Optical communication systems require industrial grade optical performance monitors (OPMs), which function similarly to the traditional OSA, but are, however, subject to stringent industrial requirements. They must be relatively inexpensive, compact in size, with the reporting power and wavelength accuracy nearly the same as laboratory grade OSA, however without requiring extra calibration during the lifetime of the device, and be capable of monitoring light at densely spaced frequency points with high spectral resolution and high dynamic range. An OPM usually outputs a spectrum as a function of optical frequency rather than wavelength, because the standardized spectral grid of optical channels, the so-called ITU grid, is equidistant in frequency rather than the wavelength units.
It is advantageous to have an OPM capable of monitoring all channels in one optical band of an optical communication link. It is also advantageous to have an additional functionality of monitoring an optical to signal noise ratio (OSNR) for each channel, which requires monitoring not only individual channels, but also light between channels to estimate an optical noise level, thereby further increasing spectral resolution requirements for an OPM. Today's WDM networks may employ as many as 200 channels with 25 GHz spacing between the channels in one optical communication band of approximately 5000 GHz; these networks would benefit from an OPM capable of monitoring at lest 200 frequency channels with 25 GHz spacing. Such an OPM could also be advantageously used in communication systems having 200 GHz, 100 GHz, and 50 GHz spaced channels by providing an OSNR monitoring capability.
One type of industrial-grade OPM acquires the spectrum by angle-tuning a dispersive element such as diffraction grating. For example, U.S. Pat. No. 6,118,530 by Bouevitch et al. assigned to JDSU corporation, which is incorporated herein by reference, teaches a scanning frictionless spectrometer with magnetically actuated flexure-supported diffraction grating and a dedicated separate channel for accurate wavelength referencing during each scan. The advantage of the scanning approach of Bouevitch et al. is based on the ability to continuously sweep the wavelength across the entire spectral region, which greatly improves fidelity of spectra obtained, as well as accuracy of OSNR and peak wavelengths determination. Detrimentally, a scanning spectrometer is often slower than its detector array based counterpart. A slower measurement speed results from the fact that, in a conventional scanning spectrometer, most of incoming light is discarded, and only a narrow optical frequency component is allowed to impinge on a photodetector at any given time. Moreover, having to rotate a relatively large optical element such as diffraction grating reduces overall reliability and expected lifetime of a conventional scanning OPM.
Another type of industrial-grade OPM acquires all monitored spectral points of an optical spectrum of an input signal in parallel by dispersing the input light in space and using a plurality of photodetectors, e.g. a photodiode array (PDA), to simultaneously acquire spectral information at a plurality of monitored frequencies; a bulk grating, a blazed fiber Bragg grating, a waveguide echelle grating or an array waveguide grating (AWG) can be used as a dispersive element.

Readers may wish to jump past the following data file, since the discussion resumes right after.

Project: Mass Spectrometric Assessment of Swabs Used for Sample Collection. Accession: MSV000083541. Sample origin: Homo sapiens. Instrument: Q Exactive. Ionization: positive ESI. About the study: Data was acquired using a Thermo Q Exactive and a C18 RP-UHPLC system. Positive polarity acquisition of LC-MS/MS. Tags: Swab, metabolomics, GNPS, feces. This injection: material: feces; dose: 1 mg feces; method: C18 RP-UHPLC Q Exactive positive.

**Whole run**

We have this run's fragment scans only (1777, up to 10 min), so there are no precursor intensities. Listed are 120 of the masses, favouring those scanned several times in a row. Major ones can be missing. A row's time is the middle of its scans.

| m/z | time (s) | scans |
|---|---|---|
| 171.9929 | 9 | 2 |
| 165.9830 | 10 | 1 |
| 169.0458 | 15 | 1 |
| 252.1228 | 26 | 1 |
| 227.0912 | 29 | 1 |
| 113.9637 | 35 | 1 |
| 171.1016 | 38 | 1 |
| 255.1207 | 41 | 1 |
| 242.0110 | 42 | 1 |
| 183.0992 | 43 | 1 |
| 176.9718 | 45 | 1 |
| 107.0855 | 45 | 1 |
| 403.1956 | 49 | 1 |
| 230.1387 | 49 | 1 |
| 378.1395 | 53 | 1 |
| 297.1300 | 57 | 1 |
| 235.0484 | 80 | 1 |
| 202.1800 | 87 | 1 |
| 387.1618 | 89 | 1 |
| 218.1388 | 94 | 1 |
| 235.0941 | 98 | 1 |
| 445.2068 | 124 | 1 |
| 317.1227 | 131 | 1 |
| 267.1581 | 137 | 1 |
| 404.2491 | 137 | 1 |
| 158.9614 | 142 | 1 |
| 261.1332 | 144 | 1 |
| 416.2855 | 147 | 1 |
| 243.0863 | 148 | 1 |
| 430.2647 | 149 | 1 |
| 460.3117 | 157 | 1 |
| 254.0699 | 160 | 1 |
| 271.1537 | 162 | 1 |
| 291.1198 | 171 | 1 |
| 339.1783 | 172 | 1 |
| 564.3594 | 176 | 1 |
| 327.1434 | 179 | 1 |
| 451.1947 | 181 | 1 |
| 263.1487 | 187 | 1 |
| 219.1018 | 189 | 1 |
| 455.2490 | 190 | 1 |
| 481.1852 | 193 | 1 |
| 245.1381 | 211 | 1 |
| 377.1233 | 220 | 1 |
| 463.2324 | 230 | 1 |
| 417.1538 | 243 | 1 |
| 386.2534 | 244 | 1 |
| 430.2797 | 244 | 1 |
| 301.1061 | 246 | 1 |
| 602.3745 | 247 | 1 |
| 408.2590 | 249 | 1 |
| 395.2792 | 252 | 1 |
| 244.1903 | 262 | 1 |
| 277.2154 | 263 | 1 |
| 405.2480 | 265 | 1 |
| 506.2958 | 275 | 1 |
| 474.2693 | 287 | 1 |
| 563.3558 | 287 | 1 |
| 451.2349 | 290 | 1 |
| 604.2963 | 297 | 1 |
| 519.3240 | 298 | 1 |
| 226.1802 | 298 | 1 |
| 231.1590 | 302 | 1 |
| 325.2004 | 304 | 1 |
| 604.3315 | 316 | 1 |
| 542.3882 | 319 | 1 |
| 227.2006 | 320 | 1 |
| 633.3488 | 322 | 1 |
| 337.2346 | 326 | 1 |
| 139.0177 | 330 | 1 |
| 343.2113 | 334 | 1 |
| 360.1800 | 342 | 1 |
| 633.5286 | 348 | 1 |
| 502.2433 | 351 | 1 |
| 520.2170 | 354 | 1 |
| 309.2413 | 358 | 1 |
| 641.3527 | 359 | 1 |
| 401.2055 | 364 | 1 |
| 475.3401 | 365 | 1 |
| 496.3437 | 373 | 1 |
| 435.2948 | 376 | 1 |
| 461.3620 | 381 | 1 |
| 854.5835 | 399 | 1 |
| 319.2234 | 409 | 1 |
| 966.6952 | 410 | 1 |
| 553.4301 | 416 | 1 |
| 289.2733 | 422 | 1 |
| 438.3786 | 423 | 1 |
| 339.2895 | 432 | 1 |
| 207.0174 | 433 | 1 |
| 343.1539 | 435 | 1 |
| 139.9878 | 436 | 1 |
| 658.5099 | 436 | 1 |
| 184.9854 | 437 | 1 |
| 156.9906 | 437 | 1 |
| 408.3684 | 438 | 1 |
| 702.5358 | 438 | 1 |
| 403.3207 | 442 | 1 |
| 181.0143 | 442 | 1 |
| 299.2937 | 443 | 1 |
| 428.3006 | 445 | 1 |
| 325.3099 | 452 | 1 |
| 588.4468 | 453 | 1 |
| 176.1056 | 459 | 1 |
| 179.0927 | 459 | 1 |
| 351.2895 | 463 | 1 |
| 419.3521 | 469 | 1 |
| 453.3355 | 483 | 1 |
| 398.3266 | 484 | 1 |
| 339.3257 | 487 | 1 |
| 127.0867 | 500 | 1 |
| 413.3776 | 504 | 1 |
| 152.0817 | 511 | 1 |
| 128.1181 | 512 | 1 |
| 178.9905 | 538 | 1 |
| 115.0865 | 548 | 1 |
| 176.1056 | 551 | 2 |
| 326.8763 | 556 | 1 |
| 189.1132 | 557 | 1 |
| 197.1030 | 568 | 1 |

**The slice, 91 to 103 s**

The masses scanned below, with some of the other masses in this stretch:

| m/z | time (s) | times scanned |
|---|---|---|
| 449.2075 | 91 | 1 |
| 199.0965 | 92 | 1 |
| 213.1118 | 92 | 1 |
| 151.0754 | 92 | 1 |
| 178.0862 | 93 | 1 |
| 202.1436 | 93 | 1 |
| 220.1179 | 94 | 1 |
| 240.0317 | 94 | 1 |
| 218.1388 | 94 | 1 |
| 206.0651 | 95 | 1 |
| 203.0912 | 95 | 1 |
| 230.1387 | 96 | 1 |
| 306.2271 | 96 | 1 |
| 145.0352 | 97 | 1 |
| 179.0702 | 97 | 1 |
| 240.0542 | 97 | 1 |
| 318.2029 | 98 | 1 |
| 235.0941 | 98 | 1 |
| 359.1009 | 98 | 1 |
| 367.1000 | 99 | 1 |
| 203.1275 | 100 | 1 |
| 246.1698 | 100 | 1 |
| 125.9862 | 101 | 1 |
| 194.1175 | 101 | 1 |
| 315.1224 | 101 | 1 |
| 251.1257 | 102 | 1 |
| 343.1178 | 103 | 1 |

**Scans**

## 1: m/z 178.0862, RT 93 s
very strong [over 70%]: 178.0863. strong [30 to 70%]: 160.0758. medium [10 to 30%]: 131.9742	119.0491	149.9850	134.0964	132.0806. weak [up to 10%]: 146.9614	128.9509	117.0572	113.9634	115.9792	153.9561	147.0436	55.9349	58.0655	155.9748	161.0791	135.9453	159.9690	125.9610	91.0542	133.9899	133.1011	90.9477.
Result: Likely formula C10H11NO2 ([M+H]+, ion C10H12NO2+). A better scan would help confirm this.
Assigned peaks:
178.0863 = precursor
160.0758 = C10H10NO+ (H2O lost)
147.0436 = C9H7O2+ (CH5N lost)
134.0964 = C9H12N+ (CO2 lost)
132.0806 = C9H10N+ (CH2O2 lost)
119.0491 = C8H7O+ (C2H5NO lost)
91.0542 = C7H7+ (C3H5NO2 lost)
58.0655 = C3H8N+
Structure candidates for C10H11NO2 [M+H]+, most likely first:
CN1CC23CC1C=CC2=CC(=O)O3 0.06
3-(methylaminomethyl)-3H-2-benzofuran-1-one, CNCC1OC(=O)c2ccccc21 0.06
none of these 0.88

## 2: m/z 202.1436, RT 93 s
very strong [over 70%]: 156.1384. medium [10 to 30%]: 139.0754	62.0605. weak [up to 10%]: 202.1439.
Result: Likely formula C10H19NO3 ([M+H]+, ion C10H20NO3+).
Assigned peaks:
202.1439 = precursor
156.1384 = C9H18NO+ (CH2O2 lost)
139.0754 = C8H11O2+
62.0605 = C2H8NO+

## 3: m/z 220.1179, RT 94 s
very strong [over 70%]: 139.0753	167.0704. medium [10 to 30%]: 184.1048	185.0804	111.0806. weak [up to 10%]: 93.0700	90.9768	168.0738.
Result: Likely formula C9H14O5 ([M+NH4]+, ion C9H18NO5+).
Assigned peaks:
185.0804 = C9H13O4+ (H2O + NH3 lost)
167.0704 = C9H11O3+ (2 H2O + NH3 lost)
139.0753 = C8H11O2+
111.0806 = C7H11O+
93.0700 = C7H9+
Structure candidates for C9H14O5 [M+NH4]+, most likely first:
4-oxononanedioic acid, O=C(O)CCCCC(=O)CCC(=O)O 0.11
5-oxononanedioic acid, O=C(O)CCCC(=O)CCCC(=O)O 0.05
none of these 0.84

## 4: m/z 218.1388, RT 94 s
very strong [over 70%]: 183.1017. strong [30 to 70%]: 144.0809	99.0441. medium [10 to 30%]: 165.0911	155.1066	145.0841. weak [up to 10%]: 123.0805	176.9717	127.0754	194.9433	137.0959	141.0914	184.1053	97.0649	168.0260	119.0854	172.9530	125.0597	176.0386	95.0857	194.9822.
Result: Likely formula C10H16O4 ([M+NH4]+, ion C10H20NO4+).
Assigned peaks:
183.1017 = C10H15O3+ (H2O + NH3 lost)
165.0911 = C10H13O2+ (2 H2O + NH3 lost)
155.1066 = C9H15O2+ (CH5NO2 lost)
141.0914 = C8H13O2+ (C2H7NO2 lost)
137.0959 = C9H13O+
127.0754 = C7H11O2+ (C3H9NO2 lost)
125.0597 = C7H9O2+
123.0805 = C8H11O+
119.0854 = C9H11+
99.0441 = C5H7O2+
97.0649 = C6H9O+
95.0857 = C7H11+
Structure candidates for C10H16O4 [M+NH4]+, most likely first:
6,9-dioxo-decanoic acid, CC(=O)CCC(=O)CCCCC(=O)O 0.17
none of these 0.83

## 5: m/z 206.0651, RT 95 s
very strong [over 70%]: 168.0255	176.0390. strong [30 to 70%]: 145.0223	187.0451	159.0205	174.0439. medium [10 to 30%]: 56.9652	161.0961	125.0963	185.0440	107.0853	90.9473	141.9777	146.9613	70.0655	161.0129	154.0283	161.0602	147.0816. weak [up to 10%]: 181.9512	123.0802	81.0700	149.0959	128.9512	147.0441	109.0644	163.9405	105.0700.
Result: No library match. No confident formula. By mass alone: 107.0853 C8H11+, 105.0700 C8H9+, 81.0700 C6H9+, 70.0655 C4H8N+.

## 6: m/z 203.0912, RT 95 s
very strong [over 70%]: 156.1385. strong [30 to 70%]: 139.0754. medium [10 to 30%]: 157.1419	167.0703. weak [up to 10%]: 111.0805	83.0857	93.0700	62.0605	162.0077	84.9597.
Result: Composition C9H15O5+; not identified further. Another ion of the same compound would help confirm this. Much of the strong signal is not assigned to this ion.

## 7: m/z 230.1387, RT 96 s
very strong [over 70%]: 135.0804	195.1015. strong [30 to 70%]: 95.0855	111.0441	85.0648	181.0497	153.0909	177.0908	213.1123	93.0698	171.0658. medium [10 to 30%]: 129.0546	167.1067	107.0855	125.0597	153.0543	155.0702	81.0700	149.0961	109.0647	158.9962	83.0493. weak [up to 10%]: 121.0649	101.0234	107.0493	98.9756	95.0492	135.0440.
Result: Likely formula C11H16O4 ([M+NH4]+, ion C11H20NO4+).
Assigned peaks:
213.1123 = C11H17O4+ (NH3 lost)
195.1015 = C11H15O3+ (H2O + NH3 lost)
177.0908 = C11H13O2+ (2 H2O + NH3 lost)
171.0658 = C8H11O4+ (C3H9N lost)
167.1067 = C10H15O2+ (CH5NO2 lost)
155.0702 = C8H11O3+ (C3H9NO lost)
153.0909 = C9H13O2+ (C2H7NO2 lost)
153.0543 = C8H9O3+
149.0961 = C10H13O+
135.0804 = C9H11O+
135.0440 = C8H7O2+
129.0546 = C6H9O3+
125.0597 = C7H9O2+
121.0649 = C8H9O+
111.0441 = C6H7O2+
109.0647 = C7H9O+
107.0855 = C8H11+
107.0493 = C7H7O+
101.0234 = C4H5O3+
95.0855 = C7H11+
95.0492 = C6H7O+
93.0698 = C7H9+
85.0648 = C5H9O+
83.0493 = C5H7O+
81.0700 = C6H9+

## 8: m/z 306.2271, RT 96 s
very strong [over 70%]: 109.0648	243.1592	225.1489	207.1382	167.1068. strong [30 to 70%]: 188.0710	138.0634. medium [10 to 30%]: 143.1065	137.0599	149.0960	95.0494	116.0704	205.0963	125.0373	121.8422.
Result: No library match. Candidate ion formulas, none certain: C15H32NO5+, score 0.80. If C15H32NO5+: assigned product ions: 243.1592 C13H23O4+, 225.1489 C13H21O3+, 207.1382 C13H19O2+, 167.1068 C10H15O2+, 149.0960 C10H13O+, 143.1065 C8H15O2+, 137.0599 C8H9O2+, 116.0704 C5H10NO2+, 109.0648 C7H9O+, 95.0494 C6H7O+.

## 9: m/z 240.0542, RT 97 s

Disadvantageously, the number of photodiodes in the PDA scales proportionally to the required wavelength resolution, thereby increasing the size and cost of the device and reducing its reliability. If the OSNR of each channel is to be measured, several photodetectors have to be provided within the dispersed light of a single channel. Thus, a four channel optical monitor typically requires at least 12 photodiodes. Since current photodiode arrays are often supplied in strips of up to 128 photodiodes, this allows monitoring of just over 30 channels.
U.S. Pat. No. 5,617,234 issued Apr. 1, 1997 in the name of Koga et al., which is incorporated herein by reference, discloses a multi-wavelength simultaneous monitoring circuit capable of precise discrimination of wavelengths of a WDM signal, and suitable for optical integrated circuits. The device proposed by Koga is an arrayed waveguide grating (AWG) that has a single input port and multiple output ports and has photodetectors coupled to the output ports of the AWG. Koga's device requires an AWG having a number of output ports equal to a number of monitoring channels with frequency resolution better than spacing between the channels, and a number of costly photodetectors equal to the number of channels to be monitored, without providing an OSNR measurement capability.
Recently, attempts have been made to provide a solution to the problem of scaling by combining the aforedescribed sequential and parallel acquisition approaches in a way wherein the size, the design complexity, e.g. the number of photosensitive elements, and the control complexity of the monitor scale sub-linearly with a number of monitored wavelengths within a monitored range of wavelengths.
For example, U.S. Pat. No. 6,753,958 in the names of Berolo et al., which is incorporated herein by reference, discloses an approach to monitoring a large number of wavelengths with a relatively small number of photodiodes without dynamically tuning wavelength-selective elements that may require complex real-time monitoring and control. Berolo et al. teach an OPM that has an optical input port coupled through a switch to a plurality of input waveguides, which are sequentially switched to provide light received from the input port via one of the input waveguides to a waveguide echelle grating, which disperses the light toward a plurality of photodetectors. The echelle grating disperses light received from an input waveguide in dependence upon the input waveguide position, so that light picked up by the photodetectors has different centre wavelengths depending on via which of the input waveguides the light entered the grating. By arranging the input waveguides so that the centre wavelengths sampled by photodiodes shift by a fraction of the channel spacing of the WDM signal when the light is switched between adjacent input waveguides, the WDM signal carried by the light can be sampled with a frequency period equal to the fraction of the channel spacing. Disadvantageously, when the optical channel density is increased, the crosstalk between the input waveguides effectively limits amount of data points available.